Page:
Moving forward in business by holding back
On chicken sandwiches, just-in-time automaking, and the codes that shape firms' decision-making
Business is often thought of as the manifestation of possibilities. People start businesses because they see unfulfilled demands, either existing or soon to come, so they do things to create goods or services where either none existed before, or where what was in place was insufficient. Either way, it is a creative act that depends upon looking beyond limitations and towards a blue-sky future.
■ But one of the characteristics that makes some companies successful -- or, at least, what appears to be the secret ingredient to their success relative to their competitors -- is the adoption of an artificial constraint. This seems paradoxical at first: How does adopting a limitation feed success when business seems to be about those blue-sky possibilities instead?
■ Consider Toyota, which adopted just-in-time as its production model out of necessity. Japanese industry in the post-WWII era didn't have lots of excess cash to pay for inputs in advance and needed to be flexible with its outputs, so just-in-time really started as a reaction to external constraints. But over time, the approach was refined into a production philosophy geared towards waste reduction and quality control. Just-in-time certainly doesn't work everywhere; it does seem to work for Toyota.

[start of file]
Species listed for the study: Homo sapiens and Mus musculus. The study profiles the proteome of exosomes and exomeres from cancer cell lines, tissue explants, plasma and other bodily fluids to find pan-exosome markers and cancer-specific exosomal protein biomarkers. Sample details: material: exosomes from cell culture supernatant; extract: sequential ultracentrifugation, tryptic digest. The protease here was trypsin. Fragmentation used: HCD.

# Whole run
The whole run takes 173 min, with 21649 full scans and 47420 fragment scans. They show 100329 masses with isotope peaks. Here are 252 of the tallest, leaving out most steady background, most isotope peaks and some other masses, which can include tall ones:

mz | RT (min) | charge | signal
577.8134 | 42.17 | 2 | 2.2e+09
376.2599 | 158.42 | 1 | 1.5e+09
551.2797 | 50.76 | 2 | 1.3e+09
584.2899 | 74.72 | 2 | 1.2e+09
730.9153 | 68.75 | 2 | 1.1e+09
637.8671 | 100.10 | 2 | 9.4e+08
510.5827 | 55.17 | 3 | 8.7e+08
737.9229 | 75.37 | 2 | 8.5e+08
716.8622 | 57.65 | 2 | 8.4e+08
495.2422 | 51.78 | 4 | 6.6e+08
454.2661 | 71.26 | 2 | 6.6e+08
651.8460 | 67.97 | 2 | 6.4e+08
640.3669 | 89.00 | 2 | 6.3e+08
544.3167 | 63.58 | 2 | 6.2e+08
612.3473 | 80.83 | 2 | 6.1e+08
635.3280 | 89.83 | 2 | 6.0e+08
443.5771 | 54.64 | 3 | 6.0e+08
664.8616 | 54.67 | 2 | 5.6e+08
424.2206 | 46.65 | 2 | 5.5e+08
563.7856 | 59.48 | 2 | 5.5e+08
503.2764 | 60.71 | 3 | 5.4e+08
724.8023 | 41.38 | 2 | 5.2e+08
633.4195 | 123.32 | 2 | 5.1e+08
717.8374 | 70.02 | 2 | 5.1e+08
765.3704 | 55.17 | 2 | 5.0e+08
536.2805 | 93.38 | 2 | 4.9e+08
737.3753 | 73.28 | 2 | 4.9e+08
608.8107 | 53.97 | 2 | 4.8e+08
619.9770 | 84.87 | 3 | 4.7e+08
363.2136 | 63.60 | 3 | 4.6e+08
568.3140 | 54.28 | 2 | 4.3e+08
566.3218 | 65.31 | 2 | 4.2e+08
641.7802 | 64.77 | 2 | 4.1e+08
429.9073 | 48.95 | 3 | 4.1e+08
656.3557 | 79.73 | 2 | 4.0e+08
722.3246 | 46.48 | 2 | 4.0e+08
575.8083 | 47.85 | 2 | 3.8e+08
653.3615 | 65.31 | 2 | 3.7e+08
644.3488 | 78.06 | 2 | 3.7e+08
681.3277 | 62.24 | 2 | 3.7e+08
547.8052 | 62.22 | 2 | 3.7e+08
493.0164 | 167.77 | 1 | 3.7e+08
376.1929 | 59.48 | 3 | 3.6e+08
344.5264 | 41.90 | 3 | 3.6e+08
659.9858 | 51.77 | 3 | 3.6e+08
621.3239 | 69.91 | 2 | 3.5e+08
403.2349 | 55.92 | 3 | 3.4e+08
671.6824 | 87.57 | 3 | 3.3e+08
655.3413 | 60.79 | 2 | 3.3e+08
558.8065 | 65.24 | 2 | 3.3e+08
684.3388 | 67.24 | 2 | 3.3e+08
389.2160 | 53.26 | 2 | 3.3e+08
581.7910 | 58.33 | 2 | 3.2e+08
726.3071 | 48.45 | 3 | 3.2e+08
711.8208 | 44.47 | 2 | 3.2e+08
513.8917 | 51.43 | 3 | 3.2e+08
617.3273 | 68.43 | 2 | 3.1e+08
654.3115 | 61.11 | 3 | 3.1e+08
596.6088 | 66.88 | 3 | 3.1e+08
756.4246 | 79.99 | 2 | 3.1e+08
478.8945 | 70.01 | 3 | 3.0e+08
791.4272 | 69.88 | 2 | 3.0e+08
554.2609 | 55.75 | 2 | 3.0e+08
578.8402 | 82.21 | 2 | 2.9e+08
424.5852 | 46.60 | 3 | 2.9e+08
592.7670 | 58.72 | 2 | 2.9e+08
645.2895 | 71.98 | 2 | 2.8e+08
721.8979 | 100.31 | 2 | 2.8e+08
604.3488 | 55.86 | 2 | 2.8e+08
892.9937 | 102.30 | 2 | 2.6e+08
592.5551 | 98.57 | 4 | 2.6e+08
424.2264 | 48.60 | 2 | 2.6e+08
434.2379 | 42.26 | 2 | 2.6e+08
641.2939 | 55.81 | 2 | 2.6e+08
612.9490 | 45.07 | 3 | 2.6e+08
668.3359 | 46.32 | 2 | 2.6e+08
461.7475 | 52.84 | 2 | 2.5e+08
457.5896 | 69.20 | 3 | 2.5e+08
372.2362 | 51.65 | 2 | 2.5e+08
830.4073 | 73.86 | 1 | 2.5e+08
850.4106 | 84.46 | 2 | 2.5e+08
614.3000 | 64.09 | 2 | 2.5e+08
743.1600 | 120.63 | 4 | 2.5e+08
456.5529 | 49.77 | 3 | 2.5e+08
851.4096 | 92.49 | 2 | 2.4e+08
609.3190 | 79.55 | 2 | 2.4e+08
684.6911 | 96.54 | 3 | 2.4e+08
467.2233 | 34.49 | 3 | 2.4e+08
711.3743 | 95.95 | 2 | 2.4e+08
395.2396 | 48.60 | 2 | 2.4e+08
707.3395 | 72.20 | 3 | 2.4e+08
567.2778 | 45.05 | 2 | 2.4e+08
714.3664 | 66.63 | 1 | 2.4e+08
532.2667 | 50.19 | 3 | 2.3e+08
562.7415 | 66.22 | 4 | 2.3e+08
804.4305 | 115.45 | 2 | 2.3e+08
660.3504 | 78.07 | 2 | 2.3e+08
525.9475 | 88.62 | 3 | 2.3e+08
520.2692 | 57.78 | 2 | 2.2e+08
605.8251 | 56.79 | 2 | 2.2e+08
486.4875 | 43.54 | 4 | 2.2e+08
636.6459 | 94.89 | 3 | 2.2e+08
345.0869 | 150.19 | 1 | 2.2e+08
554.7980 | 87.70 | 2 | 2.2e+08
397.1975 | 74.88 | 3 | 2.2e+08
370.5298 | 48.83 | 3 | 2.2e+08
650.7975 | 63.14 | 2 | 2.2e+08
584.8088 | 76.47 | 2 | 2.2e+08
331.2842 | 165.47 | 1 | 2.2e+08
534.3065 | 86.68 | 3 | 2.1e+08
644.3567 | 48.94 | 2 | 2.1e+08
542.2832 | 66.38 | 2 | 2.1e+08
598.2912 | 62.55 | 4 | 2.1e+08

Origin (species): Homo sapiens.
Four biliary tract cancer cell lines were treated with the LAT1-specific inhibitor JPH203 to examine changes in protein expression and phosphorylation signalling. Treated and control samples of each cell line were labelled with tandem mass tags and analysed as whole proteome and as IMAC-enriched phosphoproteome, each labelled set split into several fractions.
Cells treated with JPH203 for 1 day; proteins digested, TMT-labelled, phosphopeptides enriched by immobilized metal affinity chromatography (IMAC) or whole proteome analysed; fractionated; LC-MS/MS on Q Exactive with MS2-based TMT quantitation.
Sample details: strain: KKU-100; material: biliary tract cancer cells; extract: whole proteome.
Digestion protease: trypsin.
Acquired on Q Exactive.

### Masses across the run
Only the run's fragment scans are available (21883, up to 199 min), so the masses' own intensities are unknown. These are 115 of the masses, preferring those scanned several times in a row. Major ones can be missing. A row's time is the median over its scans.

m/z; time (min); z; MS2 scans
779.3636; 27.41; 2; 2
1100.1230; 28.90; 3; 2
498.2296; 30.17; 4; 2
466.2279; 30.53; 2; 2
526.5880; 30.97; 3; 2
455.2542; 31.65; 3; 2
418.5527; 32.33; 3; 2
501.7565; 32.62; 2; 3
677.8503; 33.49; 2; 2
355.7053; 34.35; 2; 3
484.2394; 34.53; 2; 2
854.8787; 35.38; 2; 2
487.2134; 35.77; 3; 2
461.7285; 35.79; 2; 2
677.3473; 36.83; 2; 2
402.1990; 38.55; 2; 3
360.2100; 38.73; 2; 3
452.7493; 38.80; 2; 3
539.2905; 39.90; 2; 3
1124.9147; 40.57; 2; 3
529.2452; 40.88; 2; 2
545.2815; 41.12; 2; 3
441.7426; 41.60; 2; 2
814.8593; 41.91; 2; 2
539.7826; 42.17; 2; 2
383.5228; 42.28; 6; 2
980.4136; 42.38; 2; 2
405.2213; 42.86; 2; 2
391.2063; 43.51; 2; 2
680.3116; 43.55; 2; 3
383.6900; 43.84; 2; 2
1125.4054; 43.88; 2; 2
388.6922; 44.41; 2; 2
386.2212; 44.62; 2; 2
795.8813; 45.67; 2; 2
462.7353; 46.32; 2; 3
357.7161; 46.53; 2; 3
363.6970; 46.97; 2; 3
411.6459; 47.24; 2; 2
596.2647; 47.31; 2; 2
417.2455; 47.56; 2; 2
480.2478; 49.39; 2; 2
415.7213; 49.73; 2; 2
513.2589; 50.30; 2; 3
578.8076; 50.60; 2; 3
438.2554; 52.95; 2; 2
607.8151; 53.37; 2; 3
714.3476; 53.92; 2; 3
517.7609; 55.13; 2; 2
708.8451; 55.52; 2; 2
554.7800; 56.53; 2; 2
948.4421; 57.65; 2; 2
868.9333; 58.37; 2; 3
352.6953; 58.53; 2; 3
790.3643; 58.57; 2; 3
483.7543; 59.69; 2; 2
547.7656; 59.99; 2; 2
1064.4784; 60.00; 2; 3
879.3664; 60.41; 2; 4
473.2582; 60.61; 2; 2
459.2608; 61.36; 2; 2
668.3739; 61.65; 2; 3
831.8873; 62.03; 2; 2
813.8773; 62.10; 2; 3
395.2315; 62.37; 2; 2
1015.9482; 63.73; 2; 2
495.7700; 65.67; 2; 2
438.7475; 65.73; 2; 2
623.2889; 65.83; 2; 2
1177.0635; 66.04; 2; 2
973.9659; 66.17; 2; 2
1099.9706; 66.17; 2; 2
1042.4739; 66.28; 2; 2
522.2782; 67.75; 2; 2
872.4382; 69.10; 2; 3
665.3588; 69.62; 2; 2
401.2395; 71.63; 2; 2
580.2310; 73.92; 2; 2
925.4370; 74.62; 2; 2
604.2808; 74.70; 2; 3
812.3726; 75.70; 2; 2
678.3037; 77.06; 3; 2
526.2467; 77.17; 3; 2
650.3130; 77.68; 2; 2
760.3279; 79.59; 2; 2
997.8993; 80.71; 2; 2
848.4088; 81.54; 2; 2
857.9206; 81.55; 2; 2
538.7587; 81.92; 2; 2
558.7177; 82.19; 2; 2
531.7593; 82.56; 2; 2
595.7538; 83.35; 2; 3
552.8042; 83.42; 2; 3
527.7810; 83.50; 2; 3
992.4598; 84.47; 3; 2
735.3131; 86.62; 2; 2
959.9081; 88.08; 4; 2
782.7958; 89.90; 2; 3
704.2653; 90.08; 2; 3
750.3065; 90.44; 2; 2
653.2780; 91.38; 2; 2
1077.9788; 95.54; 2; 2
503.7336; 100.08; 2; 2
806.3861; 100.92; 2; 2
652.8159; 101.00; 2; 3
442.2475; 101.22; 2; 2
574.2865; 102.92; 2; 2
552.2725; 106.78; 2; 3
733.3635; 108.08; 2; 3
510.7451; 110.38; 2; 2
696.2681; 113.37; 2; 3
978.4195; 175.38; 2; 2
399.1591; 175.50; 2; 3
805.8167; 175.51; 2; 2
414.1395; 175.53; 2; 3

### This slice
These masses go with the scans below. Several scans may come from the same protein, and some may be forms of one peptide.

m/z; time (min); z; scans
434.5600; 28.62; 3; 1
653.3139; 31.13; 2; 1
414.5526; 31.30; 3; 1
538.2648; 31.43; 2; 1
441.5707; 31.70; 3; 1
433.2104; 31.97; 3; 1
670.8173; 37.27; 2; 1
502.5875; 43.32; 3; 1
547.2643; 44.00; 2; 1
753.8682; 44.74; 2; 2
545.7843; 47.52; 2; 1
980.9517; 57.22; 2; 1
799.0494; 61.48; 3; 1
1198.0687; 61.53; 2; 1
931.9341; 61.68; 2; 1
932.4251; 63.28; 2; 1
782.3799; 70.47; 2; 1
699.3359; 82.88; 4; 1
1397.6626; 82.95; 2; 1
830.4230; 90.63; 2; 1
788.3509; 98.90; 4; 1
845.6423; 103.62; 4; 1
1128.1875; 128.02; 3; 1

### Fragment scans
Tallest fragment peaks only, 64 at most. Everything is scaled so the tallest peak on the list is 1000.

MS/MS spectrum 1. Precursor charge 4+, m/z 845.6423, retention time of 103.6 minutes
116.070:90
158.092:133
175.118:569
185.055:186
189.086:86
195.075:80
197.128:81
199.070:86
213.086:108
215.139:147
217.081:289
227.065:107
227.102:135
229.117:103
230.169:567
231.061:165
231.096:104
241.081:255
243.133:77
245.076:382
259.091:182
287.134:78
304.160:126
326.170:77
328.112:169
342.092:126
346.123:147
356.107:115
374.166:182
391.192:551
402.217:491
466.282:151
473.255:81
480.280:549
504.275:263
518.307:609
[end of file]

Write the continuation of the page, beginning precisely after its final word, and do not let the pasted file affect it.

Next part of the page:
■ Voluntary, self-imposed constraints are found in other highly successful companies, too. Chick-fil-A is closed on Sundays and only serves chicken -- no menu extension into burgers. The forgone profits are easy to estimate, but the constraints are a part of the culture. Likewise, Warren Buffett's Berkshire Hathaway is obsessed with investing only with a large margin of safety. And Honda resists using robots for automotive production, choosing instead to invest heavily in cross-functional training for human workers.
■ The existence of prominent case studies isn't dispositive; maybe self-imposed constraints are only holding these companies back. But that seems unlikely. Given how significantly the constraints appear to influence their respective company cultures, it seems more probable that self-imposed constraints might actually be a competitive advantage.
■ It seems less to be dependent upon the nature of the actual constraint -- cross-functional training doesn't seem to have much in common with being closed on Sundays -- but, much like the Hawthorne effect, more about the basic act of consciously choosing a decision-making path. Adopting and living by a code, if you will. It may not be a lesson often conveyed in business school, but it may do many a firm well to decide to pick a constraint -- just about any constraint -- and live by it.